Thursday, January 19, 2017

Swatching in the round

Swatching in the round is something I know I should do if my project will be knit in the round, but I admit I sometimes swatch flat instead, especially if the stitch pattern is easy to work flat (like stockinette or a knit/purl texture). But for an important project like a garment or something else that will take a lot of yarn and time, there's no way around it - swatching in the round will give you the most accurate gauge information.

In this post I'll be showing you how I knit the swatch for my Cinnamon Stars cowl. The method will work for any stranded colourwork project, and for any other project knit in the round.

I planned ahead by adding a few extra stitches either side of the colourwork chart, alternating stitches of each colour in a chequerboard pattern - I got the idea from the 'bridge' stitches of a traditional no-sew steek. These extra edge stitches helped to keep the inevitable wonky edge stitches separate from the main part of the swatch. 

Because I had plenty of yarn in each colour, I decided to make a swatch that would be cut after knitting. Here's what I did:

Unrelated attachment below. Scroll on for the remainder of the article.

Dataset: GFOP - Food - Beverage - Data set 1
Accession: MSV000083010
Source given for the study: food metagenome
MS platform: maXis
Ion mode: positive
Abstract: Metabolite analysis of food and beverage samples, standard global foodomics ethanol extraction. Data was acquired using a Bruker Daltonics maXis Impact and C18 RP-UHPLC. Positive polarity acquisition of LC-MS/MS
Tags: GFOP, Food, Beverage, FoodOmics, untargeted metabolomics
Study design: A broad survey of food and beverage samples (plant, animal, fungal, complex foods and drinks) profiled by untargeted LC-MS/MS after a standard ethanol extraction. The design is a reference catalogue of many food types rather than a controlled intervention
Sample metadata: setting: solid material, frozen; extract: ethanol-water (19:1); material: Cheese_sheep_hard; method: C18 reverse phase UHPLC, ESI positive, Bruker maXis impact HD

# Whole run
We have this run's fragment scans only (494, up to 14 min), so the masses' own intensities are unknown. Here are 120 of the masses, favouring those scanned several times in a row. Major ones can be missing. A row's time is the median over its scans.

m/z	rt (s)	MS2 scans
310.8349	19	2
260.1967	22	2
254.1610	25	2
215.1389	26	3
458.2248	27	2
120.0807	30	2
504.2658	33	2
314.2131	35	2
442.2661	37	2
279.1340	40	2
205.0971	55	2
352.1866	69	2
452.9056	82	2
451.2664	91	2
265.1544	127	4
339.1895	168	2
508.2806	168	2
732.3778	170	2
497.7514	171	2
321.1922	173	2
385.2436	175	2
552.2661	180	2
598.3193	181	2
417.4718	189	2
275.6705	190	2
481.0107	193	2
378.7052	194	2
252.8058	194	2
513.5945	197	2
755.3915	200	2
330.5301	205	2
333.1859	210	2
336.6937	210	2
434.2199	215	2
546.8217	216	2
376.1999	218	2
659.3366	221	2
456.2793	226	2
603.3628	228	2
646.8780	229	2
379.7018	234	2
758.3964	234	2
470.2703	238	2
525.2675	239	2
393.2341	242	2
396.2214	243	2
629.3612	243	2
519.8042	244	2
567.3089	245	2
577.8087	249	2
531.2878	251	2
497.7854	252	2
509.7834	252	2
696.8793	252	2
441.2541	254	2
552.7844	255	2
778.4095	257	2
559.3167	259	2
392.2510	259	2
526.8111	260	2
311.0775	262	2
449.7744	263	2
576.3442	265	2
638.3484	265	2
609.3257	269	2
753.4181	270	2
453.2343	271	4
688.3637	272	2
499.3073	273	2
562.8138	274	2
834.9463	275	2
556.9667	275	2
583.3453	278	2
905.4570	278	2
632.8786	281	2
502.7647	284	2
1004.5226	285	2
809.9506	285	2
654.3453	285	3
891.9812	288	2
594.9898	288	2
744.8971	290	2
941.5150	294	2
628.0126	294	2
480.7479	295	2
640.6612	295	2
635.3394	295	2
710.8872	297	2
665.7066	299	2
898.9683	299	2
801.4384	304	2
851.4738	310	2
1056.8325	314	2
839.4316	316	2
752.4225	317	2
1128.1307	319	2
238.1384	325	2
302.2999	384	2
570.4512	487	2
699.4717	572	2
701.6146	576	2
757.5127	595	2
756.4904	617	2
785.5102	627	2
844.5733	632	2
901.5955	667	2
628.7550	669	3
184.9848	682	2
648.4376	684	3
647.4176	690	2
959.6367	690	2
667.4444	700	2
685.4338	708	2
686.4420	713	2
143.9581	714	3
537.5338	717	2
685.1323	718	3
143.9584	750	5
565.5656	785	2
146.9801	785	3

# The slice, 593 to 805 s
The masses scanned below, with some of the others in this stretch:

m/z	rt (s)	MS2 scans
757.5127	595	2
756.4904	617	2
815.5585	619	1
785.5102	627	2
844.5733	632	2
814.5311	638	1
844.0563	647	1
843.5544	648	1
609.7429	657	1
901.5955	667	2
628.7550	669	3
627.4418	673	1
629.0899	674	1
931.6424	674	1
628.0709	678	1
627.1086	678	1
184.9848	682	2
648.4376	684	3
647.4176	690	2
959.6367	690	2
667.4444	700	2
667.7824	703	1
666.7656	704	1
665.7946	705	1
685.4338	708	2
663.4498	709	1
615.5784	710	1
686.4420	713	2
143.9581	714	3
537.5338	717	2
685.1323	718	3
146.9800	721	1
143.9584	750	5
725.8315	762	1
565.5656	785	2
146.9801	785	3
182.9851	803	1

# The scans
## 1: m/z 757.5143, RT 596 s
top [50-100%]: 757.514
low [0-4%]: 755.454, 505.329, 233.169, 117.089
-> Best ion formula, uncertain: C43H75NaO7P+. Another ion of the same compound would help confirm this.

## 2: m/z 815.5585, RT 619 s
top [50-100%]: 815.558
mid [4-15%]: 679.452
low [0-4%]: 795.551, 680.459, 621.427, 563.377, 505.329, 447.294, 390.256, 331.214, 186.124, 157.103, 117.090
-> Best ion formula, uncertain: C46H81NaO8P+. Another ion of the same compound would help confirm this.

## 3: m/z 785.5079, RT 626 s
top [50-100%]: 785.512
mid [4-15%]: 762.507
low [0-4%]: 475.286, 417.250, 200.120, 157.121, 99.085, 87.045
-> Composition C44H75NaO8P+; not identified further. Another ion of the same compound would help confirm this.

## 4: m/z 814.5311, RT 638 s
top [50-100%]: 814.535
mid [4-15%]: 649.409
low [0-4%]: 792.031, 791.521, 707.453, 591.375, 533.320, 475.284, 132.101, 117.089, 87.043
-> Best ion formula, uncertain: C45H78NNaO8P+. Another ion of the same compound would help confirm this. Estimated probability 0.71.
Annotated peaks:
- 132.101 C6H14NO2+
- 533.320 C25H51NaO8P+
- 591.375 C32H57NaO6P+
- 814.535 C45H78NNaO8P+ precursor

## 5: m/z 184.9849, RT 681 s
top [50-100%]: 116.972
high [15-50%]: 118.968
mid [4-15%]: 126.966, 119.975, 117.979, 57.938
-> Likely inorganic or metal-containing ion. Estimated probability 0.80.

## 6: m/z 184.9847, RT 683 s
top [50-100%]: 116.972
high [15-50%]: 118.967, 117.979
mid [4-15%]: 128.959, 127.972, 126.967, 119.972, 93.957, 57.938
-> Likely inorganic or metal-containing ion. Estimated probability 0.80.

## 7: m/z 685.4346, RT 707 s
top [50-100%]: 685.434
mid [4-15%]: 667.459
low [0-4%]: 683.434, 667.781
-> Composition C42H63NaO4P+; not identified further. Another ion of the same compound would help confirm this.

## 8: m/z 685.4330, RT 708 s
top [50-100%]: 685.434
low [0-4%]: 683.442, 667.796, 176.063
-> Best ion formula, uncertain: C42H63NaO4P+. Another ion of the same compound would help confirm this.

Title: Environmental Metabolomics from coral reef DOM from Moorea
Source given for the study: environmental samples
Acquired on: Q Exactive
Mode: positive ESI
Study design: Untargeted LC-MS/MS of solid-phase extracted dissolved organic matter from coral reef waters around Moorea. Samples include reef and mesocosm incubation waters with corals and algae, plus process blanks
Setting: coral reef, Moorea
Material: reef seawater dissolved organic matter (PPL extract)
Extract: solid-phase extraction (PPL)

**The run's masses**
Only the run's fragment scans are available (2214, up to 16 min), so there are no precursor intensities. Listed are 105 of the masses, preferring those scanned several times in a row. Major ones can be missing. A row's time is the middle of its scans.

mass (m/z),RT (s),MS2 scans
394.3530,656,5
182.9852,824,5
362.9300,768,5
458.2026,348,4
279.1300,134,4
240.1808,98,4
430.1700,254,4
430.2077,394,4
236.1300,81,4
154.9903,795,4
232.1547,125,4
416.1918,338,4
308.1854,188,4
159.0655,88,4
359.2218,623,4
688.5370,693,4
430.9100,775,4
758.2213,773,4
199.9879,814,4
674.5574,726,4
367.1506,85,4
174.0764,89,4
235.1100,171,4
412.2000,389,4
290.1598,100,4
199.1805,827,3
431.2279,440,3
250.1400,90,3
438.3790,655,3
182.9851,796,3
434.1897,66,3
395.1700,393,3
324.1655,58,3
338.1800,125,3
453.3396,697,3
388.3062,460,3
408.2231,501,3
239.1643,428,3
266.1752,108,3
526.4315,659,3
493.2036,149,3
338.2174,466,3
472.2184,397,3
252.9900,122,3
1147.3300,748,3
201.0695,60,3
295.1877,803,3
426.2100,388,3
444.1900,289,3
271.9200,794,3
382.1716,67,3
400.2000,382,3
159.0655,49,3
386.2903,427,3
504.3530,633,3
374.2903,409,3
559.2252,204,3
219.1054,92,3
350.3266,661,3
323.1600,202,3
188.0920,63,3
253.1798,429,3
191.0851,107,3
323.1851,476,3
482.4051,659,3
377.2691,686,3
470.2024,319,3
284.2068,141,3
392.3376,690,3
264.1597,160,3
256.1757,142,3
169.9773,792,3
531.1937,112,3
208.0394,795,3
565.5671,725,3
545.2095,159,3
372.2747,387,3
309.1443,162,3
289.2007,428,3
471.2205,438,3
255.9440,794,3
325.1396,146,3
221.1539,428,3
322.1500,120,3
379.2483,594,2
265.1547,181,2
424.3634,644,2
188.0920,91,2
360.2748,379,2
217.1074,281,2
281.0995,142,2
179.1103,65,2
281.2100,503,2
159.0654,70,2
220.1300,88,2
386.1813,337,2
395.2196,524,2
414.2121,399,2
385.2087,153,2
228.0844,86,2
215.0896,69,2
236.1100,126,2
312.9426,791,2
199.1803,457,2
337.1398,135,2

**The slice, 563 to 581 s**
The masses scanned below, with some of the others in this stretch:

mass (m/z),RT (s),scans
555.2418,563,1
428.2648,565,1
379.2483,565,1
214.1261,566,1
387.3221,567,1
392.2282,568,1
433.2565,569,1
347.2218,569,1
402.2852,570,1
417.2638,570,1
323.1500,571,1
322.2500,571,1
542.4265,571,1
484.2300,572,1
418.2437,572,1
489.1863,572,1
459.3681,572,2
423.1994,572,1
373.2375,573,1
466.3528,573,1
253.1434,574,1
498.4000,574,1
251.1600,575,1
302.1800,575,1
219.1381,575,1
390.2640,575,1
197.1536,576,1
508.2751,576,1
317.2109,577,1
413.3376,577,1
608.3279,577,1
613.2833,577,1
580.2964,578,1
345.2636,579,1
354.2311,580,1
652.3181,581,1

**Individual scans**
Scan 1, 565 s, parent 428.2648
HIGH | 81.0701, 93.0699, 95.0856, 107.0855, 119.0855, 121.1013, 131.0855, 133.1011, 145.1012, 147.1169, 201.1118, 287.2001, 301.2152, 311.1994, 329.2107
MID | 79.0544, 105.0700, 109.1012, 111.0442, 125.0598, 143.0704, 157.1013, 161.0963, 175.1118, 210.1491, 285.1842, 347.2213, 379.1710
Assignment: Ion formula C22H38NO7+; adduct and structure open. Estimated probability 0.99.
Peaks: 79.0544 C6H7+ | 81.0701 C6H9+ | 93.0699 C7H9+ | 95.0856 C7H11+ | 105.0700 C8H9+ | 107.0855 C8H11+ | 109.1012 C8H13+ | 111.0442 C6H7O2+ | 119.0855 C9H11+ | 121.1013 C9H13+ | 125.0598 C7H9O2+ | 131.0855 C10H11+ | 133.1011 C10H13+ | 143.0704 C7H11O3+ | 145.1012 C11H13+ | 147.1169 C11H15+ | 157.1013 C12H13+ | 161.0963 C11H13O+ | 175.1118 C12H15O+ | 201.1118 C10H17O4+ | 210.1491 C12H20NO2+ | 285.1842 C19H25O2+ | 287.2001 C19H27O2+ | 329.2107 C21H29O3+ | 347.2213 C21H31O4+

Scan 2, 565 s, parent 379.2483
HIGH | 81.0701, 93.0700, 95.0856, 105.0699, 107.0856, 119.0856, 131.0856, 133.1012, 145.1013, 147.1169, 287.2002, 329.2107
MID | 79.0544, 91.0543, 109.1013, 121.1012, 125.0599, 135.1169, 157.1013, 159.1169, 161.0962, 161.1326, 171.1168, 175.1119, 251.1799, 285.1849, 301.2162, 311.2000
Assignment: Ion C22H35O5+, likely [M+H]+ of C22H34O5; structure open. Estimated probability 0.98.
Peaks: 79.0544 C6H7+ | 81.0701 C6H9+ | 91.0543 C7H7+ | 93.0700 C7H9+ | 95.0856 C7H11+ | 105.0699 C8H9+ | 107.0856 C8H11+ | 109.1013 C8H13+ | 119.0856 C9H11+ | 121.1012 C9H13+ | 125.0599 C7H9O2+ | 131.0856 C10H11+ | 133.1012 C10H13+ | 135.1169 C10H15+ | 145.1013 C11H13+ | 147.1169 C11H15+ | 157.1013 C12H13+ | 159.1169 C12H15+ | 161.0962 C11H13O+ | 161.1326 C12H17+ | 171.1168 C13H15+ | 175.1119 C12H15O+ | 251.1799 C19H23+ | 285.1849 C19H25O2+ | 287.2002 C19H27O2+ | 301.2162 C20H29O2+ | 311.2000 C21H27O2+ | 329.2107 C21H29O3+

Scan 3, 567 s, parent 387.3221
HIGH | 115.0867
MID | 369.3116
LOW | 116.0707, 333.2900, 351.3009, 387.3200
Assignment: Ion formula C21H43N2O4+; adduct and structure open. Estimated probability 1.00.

1. Using a shortish circular needle, I cast on and knit a couple of rows back and forth in garter stitch.

2. I joined my second colour and began knitting the swatch 'in the round': at the end of each row, I slid my swatch back to the other end of the circular needle, draping strands of the working yarn loosely across the wrong side of the swatch.

3. When I had finished the colourwork, I knit a couple of rows of garter stitch with a single colour and then bound off.

4. I carefully cut the loose strands at the back of my swatch, avoiding cutting through any of the colourwork floats beneath.

5. I tied neighbouring strands together to make a more secure fringed edge on either side. This step is optional, especially if you don't wish to keep your swatch!

5. Finally, I wet-blocked the swatch to make it lie flat and even up the stitches. Once it was dry, I took my stitch and row gauge measurements and my colourwork-repeat measurements.

If you don't have extra yarn to spare, you could knit a 'froggable' swatch by making the loose strands across the back long enough to allow you to block the swatch without cutting them. Alternatively, there are other methods for swatching in the round that use even less yarn - the second method in this TECHknitting post 'Circular swatches knit flat' looks very efficient, but I admit I haven't tried it out yet. You'll recognise the first method as the one I used above.

Do you have a favourite swatching method?


  1. That swatch would also make a really attractive small mat for a coffee mug, candle holder or similar. The second method sounds really interesting and promising, might have to try it out sometime.

    1. Thank you! Yes, I want to try the second method too (one day when I'm not too impatient). :)